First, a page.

Trim, LINQ style

How do I improve the following?

List<int> list = new List<int> { 1,2,3,0,5,7,0,6,0,0 };
list.Reverse();
list = list.SkipWhile(l => l == 0).ToList();
list.Reverse();


The goal is to trim trailing zeroes.

Reversing the list twice as well as creating a new List just to remove trailing zeros is very inefficient.

Running the below vs the other answers in a loop 10 million times shows this performs about 5 times faster than the accepted answer, and about 3 times faster than list.Take(list.FindLastIndex(item => item != 0) + 1).ToList();:

List<int> list = new List<int> { 1, 2, 3, 0, 5, 7, 0, 6, 0, 0 };
for (int index = list.Count - 1; index >= 0 && list[index] == 0; index--)
{
list.RemoveAt(index);
}


Update (again)

I've redone the measurements using varying inputs. Each answer's code is executed in a loop 10 million times. I've also moved the list creation out of the loop so it doesn't pollute what I'm trying to measure.

Empty lists:

1. 2258 ms
2. 62 ms
3. 844 ms
4. 488 ms
5. 138 ms

List of 100 non-zeros:

1. 52334 ms
2. 490 ms
3. 34056 ms
4. 2170 ms
5. 665 ms

List of 100 non-zeros, 1 trailing zero:

1. 53420 ms
2. 1297 ms
3. 34268 ms
4. 2360 ms
5. 1981 ms

List of 100 non-zeros, 100 trailing zeros:

1. 67423 ms
2. 12483 ms
3. 41153 ms
4. 8112 ms
5. 6958 ms

List of 100 zeros:

1. 15711 ms
2. 10448 ms
3. 5404 ms
4. 5075 ms
5. 5474 ms

Code used for testing:

class Program
{
static List<int>[] lists;
static List<int> nonZeros = new List<int>(Enumerable.Range(1, 100));
static List<int> zeros = new List<int>(Enumerable.Repeat(0, 100));
const int max = 10000000;

static void Main(string[] args)
{
List<int> result = null;
RecreateLists();

var sw = Stopwatch.StartNew();
for (int i = 0; i < max; i++)
{
result = Enumerable.Reverse(lists[i]).SkipWhile(x => x == 0).Reverse().ToList();
}
sw.Stop();
Console.WriteLine(" 1. {0} ms", sw.ElapsedMilliseconds);

RecreateLists();
sw.Restart();
for (int i = 0; i < max; i++)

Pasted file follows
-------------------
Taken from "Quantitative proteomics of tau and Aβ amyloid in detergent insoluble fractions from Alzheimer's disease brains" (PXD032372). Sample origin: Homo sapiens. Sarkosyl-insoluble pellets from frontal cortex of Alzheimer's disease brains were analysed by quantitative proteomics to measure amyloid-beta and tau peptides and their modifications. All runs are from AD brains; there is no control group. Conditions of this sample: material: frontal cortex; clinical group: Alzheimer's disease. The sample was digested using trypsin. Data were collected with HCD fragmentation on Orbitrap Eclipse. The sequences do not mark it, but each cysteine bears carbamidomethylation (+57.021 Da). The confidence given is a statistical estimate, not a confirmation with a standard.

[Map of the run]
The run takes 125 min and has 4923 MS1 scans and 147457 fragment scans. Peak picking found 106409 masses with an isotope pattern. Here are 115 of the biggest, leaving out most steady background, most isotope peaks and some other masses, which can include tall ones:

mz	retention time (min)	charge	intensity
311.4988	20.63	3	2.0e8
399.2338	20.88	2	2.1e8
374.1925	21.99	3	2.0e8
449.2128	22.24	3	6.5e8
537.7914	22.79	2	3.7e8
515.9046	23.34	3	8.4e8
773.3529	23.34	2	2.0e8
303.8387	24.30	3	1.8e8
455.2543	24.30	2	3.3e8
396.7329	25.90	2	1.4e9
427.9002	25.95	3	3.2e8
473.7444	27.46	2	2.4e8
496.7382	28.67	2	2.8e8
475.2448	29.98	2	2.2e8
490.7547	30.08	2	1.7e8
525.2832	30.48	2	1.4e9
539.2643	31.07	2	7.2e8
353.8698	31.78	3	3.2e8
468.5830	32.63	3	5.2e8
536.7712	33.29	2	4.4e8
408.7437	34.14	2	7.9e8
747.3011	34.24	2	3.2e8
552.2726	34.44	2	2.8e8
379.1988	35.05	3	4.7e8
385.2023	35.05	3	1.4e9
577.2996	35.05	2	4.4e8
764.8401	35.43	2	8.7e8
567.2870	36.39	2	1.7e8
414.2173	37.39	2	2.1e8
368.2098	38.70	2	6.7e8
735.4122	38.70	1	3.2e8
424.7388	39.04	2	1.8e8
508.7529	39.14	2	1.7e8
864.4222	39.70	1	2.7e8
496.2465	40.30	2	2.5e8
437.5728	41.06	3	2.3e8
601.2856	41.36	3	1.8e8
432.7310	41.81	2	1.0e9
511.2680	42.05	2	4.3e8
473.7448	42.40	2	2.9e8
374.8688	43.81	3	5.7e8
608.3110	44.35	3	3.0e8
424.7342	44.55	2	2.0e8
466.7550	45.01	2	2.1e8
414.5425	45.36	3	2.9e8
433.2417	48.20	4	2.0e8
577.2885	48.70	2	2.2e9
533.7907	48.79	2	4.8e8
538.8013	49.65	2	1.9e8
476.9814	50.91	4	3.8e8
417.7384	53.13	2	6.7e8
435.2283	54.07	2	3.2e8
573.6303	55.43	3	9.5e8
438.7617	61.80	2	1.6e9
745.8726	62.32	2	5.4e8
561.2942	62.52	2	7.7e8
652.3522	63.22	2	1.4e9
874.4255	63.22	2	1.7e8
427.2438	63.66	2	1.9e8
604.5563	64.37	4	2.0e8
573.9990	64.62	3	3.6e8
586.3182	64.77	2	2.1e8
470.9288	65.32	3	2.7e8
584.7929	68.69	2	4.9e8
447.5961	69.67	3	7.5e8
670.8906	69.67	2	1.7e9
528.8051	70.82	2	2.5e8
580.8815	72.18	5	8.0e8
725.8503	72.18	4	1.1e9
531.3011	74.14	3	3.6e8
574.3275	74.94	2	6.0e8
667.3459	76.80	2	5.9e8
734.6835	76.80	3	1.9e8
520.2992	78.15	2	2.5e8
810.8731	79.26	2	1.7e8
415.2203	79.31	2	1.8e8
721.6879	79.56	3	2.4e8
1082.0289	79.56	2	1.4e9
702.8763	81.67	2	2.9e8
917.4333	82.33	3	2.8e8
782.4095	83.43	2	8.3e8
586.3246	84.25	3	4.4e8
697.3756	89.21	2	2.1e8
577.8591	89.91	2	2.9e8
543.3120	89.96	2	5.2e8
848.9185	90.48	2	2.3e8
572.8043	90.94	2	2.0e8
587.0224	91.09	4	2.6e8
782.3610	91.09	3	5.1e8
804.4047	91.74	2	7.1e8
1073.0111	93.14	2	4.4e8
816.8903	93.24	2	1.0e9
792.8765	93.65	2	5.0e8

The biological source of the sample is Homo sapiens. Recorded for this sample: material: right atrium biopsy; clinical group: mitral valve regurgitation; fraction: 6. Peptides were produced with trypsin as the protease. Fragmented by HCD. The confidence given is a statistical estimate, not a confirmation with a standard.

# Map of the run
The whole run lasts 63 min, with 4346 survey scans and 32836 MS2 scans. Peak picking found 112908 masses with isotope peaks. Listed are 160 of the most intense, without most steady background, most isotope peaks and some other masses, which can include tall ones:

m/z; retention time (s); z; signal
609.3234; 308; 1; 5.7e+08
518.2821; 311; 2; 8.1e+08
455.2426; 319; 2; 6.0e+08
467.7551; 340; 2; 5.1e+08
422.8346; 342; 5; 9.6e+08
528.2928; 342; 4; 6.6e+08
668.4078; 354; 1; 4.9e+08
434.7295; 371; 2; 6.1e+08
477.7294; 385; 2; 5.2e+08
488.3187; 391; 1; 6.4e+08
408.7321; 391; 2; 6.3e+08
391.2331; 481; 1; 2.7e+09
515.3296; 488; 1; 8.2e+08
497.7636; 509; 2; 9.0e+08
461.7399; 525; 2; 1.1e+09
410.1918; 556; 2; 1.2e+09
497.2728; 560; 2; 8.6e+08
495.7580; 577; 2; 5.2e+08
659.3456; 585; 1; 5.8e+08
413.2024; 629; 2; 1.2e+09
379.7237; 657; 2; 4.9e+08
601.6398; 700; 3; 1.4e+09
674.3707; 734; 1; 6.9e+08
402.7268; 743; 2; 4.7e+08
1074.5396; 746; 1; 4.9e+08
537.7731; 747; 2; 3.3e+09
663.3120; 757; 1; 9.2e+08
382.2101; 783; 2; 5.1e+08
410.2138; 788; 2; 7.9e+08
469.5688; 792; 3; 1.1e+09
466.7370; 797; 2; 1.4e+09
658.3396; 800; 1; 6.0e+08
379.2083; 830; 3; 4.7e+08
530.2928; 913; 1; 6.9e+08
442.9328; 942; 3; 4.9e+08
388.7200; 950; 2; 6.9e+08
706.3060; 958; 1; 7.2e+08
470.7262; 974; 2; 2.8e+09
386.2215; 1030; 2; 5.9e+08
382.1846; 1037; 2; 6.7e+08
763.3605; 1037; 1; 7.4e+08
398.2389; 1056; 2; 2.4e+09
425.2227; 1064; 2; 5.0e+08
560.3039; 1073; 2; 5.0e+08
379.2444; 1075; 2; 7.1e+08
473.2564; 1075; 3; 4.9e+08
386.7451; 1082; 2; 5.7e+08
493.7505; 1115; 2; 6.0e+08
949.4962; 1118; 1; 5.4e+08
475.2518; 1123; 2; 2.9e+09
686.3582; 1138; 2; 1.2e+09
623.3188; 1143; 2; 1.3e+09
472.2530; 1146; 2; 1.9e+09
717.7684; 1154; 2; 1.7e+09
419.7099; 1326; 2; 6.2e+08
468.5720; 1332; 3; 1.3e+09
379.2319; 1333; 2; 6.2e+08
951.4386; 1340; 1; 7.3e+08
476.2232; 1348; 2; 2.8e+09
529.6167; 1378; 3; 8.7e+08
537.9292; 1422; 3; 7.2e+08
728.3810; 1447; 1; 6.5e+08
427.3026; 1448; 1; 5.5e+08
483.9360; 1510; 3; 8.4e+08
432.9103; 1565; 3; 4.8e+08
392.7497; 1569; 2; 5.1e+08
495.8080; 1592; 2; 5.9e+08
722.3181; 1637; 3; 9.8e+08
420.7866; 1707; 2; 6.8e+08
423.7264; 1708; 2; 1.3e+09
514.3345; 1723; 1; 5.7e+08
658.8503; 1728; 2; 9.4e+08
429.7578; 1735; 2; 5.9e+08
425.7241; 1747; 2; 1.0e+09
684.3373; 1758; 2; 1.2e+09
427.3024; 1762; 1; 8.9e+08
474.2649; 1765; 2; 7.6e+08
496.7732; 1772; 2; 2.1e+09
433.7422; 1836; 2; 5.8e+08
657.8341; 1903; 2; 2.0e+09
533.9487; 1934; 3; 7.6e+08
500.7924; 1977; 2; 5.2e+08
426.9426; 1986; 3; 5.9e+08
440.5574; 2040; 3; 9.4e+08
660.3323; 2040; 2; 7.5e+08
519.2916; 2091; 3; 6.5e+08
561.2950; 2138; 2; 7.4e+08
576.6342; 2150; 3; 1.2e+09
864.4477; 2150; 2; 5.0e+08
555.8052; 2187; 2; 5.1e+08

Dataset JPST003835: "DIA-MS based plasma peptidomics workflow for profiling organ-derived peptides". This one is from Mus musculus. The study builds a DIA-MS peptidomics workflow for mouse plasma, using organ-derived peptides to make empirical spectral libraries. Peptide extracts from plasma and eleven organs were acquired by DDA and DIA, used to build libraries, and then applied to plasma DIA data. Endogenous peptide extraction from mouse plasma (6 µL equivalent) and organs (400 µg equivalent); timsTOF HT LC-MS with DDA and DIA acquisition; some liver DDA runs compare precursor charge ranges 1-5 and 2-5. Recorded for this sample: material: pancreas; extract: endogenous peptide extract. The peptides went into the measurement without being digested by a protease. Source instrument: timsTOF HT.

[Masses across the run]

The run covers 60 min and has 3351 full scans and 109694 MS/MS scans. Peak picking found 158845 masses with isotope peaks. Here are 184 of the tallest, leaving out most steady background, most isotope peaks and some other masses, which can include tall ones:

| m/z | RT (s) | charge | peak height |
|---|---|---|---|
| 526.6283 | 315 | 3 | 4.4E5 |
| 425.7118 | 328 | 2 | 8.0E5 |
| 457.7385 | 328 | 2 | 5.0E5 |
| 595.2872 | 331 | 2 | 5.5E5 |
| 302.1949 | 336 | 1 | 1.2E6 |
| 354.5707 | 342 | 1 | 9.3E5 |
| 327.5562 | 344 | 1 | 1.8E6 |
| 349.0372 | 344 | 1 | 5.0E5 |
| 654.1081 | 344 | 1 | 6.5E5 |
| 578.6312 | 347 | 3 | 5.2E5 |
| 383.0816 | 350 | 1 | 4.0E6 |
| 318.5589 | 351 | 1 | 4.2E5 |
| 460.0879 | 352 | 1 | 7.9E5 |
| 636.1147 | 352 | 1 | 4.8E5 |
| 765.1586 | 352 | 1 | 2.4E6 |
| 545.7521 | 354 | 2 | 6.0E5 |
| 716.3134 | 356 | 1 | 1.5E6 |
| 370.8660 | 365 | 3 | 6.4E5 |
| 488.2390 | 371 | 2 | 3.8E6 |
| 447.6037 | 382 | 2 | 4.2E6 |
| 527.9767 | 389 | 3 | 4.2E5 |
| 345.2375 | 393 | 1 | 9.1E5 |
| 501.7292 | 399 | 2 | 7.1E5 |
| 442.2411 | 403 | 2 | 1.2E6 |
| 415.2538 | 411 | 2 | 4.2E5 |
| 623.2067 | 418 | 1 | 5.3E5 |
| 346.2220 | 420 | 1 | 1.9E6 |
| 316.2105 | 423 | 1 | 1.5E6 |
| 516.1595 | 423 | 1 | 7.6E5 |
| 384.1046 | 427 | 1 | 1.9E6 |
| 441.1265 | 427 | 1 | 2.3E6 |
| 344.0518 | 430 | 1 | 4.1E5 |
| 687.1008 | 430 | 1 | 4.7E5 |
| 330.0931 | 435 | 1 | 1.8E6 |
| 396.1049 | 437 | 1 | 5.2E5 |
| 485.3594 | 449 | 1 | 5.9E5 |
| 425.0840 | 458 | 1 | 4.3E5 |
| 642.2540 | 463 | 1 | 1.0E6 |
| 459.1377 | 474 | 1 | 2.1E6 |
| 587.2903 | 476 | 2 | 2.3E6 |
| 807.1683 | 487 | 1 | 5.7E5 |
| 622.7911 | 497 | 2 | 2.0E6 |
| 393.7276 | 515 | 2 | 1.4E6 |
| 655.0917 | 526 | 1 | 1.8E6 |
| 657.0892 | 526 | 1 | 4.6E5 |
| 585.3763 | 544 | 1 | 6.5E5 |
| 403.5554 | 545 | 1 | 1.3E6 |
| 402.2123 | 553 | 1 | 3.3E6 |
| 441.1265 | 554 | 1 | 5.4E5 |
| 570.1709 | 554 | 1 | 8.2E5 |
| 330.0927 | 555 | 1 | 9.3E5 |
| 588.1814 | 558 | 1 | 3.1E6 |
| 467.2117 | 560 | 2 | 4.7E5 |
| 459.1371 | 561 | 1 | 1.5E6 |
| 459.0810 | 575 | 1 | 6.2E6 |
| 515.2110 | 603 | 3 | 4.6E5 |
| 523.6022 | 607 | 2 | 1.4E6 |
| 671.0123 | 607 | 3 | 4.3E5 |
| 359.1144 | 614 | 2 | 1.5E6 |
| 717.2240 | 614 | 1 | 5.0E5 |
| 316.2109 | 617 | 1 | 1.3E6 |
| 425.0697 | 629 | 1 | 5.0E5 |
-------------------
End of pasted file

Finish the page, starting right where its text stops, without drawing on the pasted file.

{
for (int index = lists[i].Count - 1; index >= 0 && lists[i][index] == 0; index--)
{
lists[i].RemoveAt(index);
}
}
sw.Stop();
Console.WriteLine(" 2. {0} ms", sw.ElapsedMilliseconds);

RecreateLists();
sw.Restart();
for (int i = 0; i < max; i++)
{
result = lists[i].Take(lists[i].FindLastIndex(item => item != 0) + 1).ToList();
}
sw.Stop();
Console.WriteLine(" 3. {0} ms", sw.ElapsedMilliseconds);

RecreateLists();
sw.Restart();
for (int i = 0; i < max; i++)
{
result = lists[i].GetRange(0, lists[i].FindLastIndex(x => x != 0) + 1);
}
sw.Stop();
Console.WriteLine(" 4. {0} ms", sw.ElapsedMilliseconds);

RecreateLists();
sw.Restart();
int toRemove;
for (int i = 0; i < max; i++)
{
toRemove = lists[i].FindLastIndex(item => item != 0) + 1;
lists[i].RemoveRange(toRemove, lists[i].Count - toRemove);
}
sw.Stop();
Console.WriteLine(" 5. {0} ms", sw.ElapsedMilliseconds);

lists = null;
GC.Collect();

Console.WriteLine("\nComplete!");
}

static void RecreateLists()
{
lists = null;
GC.Collect();
GC.WaitForPendingFinalizers();
lists = new List<int>[max];
var combined = new List<int>(nonZeros);
for (int i = 0; i < max; i++)
{
lists[i] = new List<int>(combined);
}
}
}

• did your test code only use the sample input? I would be curious to see how it performs vs the Range/FLI with varying distributions of trailing zeros Apr 2, 2016 at 23:34
• @imsoconfused I've updated it now with various inputs.
– 404
Apr 3, 2016 at 11:58
• Ahh. Good old fashion for loops. #nostalgia Sep 3, 2016 at 14:31
• The compared solutions are not comparable. Some of them mutate the list the others don't and return new lists. There should be two categories. Nov 9, 2016 at 7:14

List.Reverse() mutates the underlying list and returns void. You do this twice. It would be better to avoid unnecessary mutations. You could do that by enumerating the values in reverse, using Enumerable.Reverse(...), like this:

List<int> list = new List<int> { 1,2,3,0,5,7,0,6,0,0 };
list = Enumerable.Reverse(list).SkipWhile(x => x == 0).Reverse().ToList();


Here, there are actually no mutations.* A new list is created from the original, by iterating from the end, skipping initial zeros, and putting values in the resulting list.

* So I thought. It seems Enumerable.Reverse copies values to a buffer. So no, this doesn't help much.

However, with the two "reverse" operations, this still feels pretty awkward. A simple, more straightforward, and probably faster way will be to get the range of values from the start until the last non-zero value:

list = list.GetRange(0, list.FindLastIndex(x =>x != 0) + 1);


As a side note, I changed the lambda variable from l to x, as l can be hard to read in some fonts. For this reason it's generally recommended to avoid l as a name in programs.

eurotrash's method can be slightly improved by turning it into a RemoveRange():

var toRemove = list3.FindLastIndex(item => item != 0) + 1;
list.RemoveRange(toRemove, list.Count - toRemove);


Try It Online!

Output:

Reverse() took 3191 ticks.
eurotrash's method took 312 ticks.
eurotrash's method using RemoveRange() took 295 ticks.
The Take() method took 1749 ticks.
The GetRange() method took 330 ticks.


Using list.Take(list.FindLastIndex(item => item != 0) + 1).ToList(); is slightly faster, as it does not reverse the list twice. (Enumerable.Reverse builds an internal array as a buffer)

Try It Online!